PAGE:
The figures from this request also reveal some inconsistencies within Greater Manchester Police's (GMP) data-keeping practices. Superintendent John Graves, speaking on the authority's ability to analyse crimes in the area, said that the GMP was able to "identify university students by their age and occupation". This claim contradicted the response from the FoI officer which stated that the age of a victim was not logged.

Sea monsters?

Despite an interest in sea monsters dating back to the 19th century, the Royal Navy has confirmed that neither they, nor the Ministry of Defence overall, holds a database on any sightings of strange marine mammals.

In response to an official Freedom of Information request from a marine biologist enquiring as to whether the MoD held records on "abnormally large or dangerous sea monsters", the official reply confirmed that there was in fact no "central repository of information" devoted to such sightings.

This follows the decision by MoD in December of last year to shut down its UFO hotline service which had been operational for over 50 years citing that there was "no defence benefit". It is expected to save some £44,000 a year.

The Royal Navy does not want to deter monster-spotters from reporting such findings though. In the official reply it is said that people are encouraged to do so and that "these are forwarded to the UK Hydrographic Office in Taunton".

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FOI and Parliament

New ministers are finding out for the first time what it is like to be on the other side of the FOI system, as the first requests hit the new government. The Spectator reports that one of the first tasks for the new Work and Pensions Minister Iain Duncan Smith was reviewing his own FOI requests.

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FOI abroad

Ban Ki Moon, World Press Freedom Day and the 40 Enemies of Press Freedom…  

United Nations Secretary-General Ban Ki Moon's Message for 2010 called for world-wide press freedom and that he would "welcome the global trend towards new laws which recognize the universal right to publicly held information". His message, timed to coincide with World Press Freedom day on 3 May, emphasised the barriers imposed by some Governments such as high taxes, intimidation, detention and death.

World Press Freedom day was celebrated all over the world, was used to highlight abuse of human rights in some countries. In Iran, Amnesty International and Article 19 used the day to call on Iranian authorities to release journalists and bloggers who had been detained as prisoners. In Malaysia, increased pressure was put on the government to put through a reclassification of documents so that they no longer came under the Official Secrets Act. Freedom of Information came under scrutiny in Algeria and Cameroon, and a decision in Ireland to exclude the National Management Asset Agency, which deals with commercial information, from the FOI remit came under fire.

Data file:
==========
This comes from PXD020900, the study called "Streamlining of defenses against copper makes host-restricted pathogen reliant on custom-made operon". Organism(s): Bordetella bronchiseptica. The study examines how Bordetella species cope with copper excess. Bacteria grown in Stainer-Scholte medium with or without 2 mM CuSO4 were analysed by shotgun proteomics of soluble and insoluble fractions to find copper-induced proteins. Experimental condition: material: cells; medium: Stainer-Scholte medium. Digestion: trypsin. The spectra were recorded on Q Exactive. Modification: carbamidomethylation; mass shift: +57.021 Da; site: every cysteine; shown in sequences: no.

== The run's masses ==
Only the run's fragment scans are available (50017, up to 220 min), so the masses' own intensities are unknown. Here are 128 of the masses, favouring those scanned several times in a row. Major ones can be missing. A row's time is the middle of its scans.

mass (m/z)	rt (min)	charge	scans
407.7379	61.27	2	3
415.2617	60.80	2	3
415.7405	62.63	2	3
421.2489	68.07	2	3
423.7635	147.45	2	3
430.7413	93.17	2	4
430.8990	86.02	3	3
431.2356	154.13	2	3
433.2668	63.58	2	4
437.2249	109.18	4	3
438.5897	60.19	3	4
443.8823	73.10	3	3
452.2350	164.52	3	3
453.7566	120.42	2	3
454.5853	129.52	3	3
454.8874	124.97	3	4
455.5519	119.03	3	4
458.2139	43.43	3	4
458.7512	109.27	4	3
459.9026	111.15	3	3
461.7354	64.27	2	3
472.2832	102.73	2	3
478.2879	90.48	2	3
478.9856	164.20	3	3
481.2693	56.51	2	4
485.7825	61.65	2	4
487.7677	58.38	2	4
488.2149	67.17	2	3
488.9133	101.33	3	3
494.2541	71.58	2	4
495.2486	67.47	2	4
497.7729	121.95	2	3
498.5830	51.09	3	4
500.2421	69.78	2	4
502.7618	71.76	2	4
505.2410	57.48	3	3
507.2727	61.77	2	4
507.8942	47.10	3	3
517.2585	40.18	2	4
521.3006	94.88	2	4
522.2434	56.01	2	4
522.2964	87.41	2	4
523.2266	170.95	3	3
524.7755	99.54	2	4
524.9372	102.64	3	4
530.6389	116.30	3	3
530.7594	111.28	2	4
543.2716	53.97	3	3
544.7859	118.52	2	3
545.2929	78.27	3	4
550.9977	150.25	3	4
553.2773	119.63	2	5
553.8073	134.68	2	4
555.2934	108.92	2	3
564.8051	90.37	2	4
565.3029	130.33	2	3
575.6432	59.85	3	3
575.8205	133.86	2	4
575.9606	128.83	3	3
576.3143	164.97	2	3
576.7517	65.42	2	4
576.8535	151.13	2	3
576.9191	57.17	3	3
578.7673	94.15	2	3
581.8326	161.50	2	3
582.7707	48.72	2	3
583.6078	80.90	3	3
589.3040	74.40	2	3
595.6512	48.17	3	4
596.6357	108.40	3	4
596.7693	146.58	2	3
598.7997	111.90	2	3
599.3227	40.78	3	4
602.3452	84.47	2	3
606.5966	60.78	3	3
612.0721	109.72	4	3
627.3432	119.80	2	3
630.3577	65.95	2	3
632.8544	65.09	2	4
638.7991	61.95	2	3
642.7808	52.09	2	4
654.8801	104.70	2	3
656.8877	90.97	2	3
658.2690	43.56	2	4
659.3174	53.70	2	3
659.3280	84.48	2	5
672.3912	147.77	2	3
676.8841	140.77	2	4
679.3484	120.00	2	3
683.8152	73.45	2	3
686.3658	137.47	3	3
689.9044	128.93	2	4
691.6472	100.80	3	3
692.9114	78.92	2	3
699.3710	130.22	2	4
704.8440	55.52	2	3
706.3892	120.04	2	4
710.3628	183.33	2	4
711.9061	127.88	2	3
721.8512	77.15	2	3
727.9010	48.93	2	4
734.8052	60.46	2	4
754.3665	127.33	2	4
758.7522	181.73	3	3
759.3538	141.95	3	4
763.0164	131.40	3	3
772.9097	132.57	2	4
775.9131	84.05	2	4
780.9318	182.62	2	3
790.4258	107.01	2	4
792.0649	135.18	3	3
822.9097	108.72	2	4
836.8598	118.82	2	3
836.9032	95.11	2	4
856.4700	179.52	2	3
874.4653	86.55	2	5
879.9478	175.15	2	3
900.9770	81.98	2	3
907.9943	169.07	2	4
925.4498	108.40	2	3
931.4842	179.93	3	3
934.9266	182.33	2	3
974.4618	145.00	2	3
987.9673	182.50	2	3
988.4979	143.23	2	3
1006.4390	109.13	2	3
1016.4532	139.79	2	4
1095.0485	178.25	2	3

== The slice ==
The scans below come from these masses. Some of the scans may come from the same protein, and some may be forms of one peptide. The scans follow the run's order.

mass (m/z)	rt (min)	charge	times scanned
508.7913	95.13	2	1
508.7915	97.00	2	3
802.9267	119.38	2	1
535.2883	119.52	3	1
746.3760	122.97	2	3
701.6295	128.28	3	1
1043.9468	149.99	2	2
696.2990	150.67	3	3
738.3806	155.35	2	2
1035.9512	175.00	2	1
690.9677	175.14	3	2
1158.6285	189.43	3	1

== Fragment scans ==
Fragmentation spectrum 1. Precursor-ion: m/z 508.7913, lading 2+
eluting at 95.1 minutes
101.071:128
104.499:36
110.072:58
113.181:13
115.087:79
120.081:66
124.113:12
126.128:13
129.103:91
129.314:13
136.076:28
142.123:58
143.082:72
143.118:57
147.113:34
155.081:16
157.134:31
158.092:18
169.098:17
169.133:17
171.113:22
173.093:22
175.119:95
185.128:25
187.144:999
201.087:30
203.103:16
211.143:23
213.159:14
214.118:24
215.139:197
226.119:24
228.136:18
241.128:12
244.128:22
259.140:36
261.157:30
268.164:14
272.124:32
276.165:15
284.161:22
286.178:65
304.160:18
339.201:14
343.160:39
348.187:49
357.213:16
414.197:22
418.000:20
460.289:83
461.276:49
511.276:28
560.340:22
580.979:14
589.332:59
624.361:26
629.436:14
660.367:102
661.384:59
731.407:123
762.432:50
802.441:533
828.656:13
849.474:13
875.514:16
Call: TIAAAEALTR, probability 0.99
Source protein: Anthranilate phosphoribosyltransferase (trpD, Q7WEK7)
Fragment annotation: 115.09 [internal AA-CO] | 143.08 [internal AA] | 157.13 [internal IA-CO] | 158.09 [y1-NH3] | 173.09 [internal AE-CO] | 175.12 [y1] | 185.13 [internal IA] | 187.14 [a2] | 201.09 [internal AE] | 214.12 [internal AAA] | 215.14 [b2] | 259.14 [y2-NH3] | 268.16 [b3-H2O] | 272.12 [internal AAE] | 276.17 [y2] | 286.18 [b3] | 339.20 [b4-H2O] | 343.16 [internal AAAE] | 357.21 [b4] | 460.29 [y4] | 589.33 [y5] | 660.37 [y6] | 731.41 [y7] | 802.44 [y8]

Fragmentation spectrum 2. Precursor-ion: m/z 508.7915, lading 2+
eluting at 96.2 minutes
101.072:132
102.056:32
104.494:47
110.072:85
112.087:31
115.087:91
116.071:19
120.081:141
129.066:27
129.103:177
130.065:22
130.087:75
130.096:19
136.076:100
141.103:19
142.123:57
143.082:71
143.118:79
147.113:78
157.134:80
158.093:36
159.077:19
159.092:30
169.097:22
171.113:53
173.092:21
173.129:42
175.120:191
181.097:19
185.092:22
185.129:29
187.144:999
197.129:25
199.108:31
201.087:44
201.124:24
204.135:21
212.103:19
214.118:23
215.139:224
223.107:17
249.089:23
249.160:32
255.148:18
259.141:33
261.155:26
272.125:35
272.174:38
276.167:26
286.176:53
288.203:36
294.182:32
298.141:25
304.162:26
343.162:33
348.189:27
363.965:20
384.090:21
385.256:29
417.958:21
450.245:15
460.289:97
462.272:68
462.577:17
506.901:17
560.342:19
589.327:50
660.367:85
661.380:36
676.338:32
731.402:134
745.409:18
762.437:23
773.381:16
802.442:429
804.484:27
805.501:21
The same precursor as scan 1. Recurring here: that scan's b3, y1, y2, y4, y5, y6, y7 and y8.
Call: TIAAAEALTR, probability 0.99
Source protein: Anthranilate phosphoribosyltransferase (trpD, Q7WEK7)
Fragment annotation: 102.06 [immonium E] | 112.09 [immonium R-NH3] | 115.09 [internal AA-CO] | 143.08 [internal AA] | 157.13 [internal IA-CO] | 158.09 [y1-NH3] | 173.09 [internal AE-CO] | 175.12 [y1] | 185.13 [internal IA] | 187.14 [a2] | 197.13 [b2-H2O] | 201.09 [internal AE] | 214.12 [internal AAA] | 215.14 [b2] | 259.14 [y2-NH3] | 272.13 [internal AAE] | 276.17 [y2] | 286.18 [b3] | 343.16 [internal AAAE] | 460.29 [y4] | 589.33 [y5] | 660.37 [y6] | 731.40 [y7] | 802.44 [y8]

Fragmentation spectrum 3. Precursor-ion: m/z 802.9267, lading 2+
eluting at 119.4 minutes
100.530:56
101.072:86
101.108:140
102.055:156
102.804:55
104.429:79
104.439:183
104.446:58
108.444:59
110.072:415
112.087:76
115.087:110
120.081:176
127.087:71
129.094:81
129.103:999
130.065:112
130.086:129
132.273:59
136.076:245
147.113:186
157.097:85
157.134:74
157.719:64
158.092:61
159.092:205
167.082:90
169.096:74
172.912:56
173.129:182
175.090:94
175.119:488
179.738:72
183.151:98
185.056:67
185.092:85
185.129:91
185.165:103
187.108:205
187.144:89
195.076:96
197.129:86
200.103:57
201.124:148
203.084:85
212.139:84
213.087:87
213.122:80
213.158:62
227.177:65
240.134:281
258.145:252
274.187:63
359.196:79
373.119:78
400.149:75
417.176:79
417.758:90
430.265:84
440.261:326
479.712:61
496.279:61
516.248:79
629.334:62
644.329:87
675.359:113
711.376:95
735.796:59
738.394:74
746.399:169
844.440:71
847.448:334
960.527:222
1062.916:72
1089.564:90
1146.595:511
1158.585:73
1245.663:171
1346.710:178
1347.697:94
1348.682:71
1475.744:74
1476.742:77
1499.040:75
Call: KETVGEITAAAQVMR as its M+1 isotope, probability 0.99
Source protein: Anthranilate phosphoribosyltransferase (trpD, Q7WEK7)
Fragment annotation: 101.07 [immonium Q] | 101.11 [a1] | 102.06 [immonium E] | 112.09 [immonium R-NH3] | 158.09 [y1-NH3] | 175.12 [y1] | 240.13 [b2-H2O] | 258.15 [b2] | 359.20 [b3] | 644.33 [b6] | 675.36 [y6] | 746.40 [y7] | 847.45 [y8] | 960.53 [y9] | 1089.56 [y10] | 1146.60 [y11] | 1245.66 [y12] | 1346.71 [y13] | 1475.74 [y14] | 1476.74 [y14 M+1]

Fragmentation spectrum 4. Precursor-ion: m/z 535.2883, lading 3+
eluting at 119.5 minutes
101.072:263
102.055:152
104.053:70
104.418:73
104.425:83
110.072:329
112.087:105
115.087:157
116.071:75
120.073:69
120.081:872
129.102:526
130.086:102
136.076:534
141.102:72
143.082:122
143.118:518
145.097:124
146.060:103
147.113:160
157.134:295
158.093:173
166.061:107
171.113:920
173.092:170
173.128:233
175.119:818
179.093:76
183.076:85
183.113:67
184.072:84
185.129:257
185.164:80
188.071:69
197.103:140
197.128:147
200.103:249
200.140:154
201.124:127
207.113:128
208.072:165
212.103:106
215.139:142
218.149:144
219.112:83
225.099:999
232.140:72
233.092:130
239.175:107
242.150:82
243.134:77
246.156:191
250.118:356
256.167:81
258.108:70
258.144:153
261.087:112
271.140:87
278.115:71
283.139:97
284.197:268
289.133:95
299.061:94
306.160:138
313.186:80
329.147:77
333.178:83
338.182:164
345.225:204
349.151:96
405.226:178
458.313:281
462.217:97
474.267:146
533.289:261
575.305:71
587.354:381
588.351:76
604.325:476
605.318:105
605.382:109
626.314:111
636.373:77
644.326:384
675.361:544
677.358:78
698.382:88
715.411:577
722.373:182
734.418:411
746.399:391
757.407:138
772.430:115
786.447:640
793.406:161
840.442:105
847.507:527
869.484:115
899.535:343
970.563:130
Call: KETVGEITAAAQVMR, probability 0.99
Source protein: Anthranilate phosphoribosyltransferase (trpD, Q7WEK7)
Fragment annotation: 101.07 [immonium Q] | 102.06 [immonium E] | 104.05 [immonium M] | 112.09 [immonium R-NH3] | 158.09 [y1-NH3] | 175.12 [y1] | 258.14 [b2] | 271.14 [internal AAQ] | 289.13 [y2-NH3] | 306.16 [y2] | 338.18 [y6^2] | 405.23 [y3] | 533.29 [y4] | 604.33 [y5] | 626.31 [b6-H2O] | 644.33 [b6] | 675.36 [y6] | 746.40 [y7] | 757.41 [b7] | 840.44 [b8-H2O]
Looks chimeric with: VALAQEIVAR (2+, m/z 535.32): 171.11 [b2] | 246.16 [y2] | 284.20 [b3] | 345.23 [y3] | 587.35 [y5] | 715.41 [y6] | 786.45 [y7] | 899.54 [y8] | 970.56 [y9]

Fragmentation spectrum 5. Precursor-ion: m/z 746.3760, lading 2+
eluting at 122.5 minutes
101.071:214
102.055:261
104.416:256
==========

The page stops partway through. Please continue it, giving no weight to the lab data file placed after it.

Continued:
Reporteurs Sans Frontieres released a list, entitled the 40 Enemies of Press Freedom. The list contains those that are described as not being able to "stand the press, treat it as an enemy, and directly attack journalists". The list includes the Israeli Defence Force, the executive and security forces in the Palestinian Authority, Kim Jong-Il, Ali Khameini and many others.

For a fuller list of World Press Freedom day events please click here.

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Data Protection

Google appeared to have "illegally tapped into private networks"

While compiling archives for its Street View service, Google has revealed that they may have inadvertently collected private web information from wireless networks. Pressed by European officials over the matter, Google apologised and said that it intended to delete the information in discussion with regulators.

In Germany however, Ilse Aigner, German minister for Food, Agriculture and Consumer Protection, said that "it appears that Google has illegally tapped into private networks in violation of German law. This is alarming and further evidence that privacy law is a foreign concept to Google".

Google spokesperson in Germany, Kay Obereck, said that the company was in contact with data protection officials in Germany and the rest of Europe to address their concerns.

DNA databases of millions of newborn babies kept without consent

A Freedom of Information act request has revealed that 4 million blood samples taken from a heel-prick, a standard procedure used regularly to check for serious conditions, are being retained by hospitals, in some cases for over 20 years.

Going against Government guidelines which advise hospitals to destroy the DNA after 5 years, this information has been accessed by police, medical researchers, coroners and private medical companies.

Shami Chakrabati, Director of civil rights group Liberty, said "I'm horrified that anyone would breach my trust, keep my child's sample for years on end and use it for all sorts of extraneous purposes".

A spokesman for the Department of Health has said "there are strict safeguards in place that protect the sample once it is taken. Parents are well informed about newborn screening and the sample storage. They receive a number of information packs during pregnancy and afterbirth."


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ICO decisions this month

For May 2010 decisions, click here

Information Tribunal decisions this month

To search for May 2010 decisions, click here